Another consideration is input. With traditional smartphones, you can assume that users will primarily be using their fingers to interact with the screen. However, with foldable devices, this may not be the case. Users may want to use a stylus or their finger as they would with a tablet, so you will need to take this into account when developing your apps.

Finally, test on all supported devices and form factors early and often. This is something that can easily be missed so it is very important to keep in mind.


A Look Ahead to the Future of Foldable Smartphone Technology

Now that we’ve looked at what the landscape of foldable smartphones is like, let’s take a look into how this technology may develop over the next few years. As we mentioned previously, there are currently only a small handful of companies that have announced their intentions to produce foldable devices.

However, this number is rapidly growing. Just in the past few weeks, there have been announcements from LG, Oppo, Dell, and Google that they are also working on foldable smartphones.

This increased interest in foldable smartphones can be attributed to a few things. The first is that foldable displays are no longer science fiction. The displays themselves have been around for a few years, however, the technology to construct them into devices has only just started to be developed.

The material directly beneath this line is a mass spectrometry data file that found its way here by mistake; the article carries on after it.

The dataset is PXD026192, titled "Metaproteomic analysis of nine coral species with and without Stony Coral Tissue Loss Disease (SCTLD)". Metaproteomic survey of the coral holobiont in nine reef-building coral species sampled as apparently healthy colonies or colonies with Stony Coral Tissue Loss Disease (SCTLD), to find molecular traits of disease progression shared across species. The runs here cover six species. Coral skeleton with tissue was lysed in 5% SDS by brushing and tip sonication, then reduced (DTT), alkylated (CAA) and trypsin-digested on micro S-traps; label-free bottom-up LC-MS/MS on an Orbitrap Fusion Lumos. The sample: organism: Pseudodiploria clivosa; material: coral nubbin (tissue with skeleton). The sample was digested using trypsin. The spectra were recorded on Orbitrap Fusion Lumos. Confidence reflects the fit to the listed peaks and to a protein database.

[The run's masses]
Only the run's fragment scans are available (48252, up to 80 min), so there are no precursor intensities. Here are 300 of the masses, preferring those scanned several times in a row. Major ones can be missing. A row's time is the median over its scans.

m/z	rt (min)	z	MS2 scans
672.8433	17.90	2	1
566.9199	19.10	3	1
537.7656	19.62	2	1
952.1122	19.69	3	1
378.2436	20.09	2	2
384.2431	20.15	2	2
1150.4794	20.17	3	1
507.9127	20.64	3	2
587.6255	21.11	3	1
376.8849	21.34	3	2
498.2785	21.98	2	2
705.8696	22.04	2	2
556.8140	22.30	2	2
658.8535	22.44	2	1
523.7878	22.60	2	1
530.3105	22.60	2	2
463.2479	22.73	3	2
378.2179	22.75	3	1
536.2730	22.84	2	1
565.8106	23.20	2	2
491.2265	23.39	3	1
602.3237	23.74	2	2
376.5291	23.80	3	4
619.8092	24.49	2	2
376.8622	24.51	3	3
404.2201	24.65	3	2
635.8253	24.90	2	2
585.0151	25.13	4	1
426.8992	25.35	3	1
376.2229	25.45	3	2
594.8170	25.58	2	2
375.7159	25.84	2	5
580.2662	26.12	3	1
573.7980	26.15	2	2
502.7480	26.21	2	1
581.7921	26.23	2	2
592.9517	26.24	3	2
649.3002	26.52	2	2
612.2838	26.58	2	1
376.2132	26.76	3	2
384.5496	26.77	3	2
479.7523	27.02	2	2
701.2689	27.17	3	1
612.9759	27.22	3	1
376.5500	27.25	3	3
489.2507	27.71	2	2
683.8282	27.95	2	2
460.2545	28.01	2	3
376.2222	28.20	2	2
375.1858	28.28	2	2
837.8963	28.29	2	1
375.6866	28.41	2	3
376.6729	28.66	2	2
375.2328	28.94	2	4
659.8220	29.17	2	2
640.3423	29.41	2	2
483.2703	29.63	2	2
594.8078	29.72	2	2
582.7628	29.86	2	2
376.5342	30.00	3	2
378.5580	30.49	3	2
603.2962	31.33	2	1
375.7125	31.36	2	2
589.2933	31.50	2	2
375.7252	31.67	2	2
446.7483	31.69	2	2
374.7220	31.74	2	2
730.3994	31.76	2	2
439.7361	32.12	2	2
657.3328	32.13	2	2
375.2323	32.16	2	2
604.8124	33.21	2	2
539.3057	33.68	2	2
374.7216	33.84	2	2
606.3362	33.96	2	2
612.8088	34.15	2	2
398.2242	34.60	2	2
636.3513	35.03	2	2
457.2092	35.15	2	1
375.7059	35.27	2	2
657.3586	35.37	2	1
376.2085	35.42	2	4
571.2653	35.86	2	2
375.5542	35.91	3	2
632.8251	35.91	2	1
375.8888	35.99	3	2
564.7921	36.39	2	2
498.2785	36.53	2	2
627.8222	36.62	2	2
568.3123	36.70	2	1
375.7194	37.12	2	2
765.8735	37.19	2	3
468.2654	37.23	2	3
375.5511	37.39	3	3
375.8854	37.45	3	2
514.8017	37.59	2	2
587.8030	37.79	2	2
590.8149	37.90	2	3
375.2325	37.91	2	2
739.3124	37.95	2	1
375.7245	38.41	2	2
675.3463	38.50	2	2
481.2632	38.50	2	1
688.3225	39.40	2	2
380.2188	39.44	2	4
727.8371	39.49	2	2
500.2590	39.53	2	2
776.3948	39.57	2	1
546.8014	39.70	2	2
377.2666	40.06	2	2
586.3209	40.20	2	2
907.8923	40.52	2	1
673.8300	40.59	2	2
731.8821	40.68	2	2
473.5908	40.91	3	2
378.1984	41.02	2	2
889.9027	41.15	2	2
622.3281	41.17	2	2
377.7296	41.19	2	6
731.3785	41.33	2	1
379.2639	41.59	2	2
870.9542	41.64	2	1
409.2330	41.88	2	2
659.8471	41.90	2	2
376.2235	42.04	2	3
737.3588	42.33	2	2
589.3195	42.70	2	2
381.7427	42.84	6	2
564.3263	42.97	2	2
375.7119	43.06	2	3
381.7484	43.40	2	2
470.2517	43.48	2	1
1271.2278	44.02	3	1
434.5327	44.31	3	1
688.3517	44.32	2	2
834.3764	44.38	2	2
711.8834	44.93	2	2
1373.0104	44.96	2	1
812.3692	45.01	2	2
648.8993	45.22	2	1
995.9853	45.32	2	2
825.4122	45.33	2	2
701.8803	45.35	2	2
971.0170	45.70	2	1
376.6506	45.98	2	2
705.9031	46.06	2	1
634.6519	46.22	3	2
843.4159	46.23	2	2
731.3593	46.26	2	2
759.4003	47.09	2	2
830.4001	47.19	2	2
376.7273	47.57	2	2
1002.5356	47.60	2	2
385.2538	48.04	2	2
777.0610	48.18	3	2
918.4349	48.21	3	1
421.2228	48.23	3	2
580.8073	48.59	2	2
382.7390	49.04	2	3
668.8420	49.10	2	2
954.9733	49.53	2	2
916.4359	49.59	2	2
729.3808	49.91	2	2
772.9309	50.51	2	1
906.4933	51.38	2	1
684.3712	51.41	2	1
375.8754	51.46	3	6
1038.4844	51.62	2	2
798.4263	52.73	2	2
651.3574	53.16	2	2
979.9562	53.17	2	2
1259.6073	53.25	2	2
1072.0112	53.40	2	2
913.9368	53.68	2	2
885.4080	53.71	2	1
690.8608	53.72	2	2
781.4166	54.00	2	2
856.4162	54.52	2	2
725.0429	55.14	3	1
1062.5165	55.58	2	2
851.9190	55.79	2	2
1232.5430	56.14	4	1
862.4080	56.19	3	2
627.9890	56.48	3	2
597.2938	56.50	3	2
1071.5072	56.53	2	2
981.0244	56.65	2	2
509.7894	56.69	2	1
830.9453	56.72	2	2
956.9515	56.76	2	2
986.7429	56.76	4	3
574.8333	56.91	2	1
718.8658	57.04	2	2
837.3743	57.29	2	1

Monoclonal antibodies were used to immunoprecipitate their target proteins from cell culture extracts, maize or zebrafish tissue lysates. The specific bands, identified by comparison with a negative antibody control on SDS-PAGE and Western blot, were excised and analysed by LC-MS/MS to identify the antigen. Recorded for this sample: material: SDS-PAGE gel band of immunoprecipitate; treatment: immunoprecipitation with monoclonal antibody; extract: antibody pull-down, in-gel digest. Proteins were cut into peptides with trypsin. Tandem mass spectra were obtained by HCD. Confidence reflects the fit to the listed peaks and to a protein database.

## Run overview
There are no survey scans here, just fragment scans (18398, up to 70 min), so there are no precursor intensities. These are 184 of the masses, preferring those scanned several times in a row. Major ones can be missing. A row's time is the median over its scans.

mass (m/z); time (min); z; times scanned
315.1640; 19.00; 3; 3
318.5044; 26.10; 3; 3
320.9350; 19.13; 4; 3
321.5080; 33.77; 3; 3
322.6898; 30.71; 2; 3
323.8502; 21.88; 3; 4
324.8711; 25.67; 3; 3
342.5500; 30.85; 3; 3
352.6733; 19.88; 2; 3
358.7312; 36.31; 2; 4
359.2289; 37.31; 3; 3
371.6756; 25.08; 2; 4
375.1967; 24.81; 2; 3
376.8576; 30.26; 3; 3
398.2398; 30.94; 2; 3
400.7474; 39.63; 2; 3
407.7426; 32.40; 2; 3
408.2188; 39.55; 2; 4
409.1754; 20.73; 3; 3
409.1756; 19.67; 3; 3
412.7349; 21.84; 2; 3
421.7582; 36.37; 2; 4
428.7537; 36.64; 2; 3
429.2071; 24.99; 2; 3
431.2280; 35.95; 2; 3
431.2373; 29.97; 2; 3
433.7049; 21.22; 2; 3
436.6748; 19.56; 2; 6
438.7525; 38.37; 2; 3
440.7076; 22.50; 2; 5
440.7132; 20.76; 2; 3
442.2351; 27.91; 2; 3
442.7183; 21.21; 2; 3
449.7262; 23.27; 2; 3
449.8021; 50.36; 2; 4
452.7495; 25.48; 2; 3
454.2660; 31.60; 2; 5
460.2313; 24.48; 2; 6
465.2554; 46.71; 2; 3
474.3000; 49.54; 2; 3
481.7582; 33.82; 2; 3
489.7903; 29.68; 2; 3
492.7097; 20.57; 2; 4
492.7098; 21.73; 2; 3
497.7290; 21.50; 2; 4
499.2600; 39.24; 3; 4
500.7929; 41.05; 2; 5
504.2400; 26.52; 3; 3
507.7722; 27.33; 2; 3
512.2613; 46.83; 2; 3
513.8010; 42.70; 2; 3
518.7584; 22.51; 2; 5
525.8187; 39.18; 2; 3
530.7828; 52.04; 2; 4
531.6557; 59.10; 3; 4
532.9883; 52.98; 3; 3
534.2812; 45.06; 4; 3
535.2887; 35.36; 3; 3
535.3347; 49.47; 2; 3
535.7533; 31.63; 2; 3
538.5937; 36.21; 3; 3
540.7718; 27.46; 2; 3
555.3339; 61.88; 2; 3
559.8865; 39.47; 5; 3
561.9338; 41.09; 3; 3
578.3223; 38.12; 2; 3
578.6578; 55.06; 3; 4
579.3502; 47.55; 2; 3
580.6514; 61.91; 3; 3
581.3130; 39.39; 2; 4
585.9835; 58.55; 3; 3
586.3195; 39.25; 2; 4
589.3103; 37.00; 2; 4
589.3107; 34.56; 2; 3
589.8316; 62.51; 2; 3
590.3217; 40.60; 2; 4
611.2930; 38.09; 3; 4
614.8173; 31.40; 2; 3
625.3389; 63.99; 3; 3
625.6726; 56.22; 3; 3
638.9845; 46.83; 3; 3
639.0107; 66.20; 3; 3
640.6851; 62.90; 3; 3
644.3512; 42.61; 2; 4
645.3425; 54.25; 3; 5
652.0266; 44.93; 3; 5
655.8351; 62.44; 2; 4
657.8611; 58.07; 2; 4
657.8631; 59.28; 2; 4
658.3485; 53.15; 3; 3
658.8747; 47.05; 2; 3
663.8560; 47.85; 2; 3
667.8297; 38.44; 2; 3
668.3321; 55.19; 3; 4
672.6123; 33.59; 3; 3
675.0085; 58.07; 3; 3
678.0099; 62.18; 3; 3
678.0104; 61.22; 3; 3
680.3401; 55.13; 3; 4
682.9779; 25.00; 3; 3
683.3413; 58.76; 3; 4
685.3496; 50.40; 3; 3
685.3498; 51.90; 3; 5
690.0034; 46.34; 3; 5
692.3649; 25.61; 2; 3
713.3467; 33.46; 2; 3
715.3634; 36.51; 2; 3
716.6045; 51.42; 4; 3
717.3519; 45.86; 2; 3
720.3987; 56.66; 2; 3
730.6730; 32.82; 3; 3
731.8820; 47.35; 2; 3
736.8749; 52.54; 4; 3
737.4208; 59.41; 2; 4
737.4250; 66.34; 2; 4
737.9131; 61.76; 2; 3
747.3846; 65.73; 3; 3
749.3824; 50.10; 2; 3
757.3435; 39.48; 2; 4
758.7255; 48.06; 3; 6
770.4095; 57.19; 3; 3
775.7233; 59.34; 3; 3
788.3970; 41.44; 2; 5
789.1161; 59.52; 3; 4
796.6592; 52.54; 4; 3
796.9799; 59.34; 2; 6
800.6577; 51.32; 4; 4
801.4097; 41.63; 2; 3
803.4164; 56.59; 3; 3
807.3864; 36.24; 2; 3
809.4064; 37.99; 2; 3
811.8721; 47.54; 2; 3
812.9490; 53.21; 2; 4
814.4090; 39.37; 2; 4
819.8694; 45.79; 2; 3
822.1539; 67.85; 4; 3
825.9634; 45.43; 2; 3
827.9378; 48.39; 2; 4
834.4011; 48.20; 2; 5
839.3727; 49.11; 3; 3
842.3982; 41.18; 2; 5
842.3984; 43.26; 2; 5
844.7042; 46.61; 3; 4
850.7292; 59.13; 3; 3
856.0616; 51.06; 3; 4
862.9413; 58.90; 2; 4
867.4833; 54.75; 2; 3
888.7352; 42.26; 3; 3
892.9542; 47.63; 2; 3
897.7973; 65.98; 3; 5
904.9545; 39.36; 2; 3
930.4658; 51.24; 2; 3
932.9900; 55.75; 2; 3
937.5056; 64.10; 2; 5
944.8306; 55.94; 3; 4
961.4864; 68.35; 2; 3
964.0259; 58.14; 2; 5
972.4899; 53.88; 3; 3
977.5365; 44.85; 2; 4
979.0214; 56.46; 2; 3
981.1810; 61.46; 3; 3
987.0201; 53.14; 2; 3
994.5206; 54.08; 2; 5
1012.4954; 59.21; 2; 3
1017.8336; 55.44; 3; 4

The second reason is simple economics. When you look at all of the patents and research efforts that currently exist for foldable displays, it becomes clear that manufacturing costs will drop significantly over the next few years. This is because the technology will no longer require the use of two separate displays (one for each side of the fold) but can instead use a single display that is bent.

The third reason is that users are starting to demand more from their smartphones. They are no longer happy with devices that just do the basics. Users are now looking for devices that can replace their laptops or tablet. This is where foldable smartphones come in as they can offer a larger screen size without the bulk that you would get from a traditional tablet.

So, what does the future hold for foldable smartphones? We believe that they will eventually become the norm and that traditional smartphones will eventually be phased out. This may take a few years to happen, but we believe that it is inevitable. We also believe that the form factor of foldable smartphones will continue to evolve and that new designs and innovations will be introduced over time.

Sunvera Software develops next-level software applications from start-to-finish. We are a premier software and mobile app development agency specializing in healthcare mobile app development, custom mobile app development, telehealth software, sales dashboards, custom mobile app development services, retail software development, supply-chain software, ecommerce, shopify, web design, iBeacon apps, security solutions and unified access software.

We are proud partners with Amazon AWS, Microsoft Azure and Google Cloud.

Schedule a free 30-minute call with us to discuss your business, or you can give us a call at (949) 284-6300.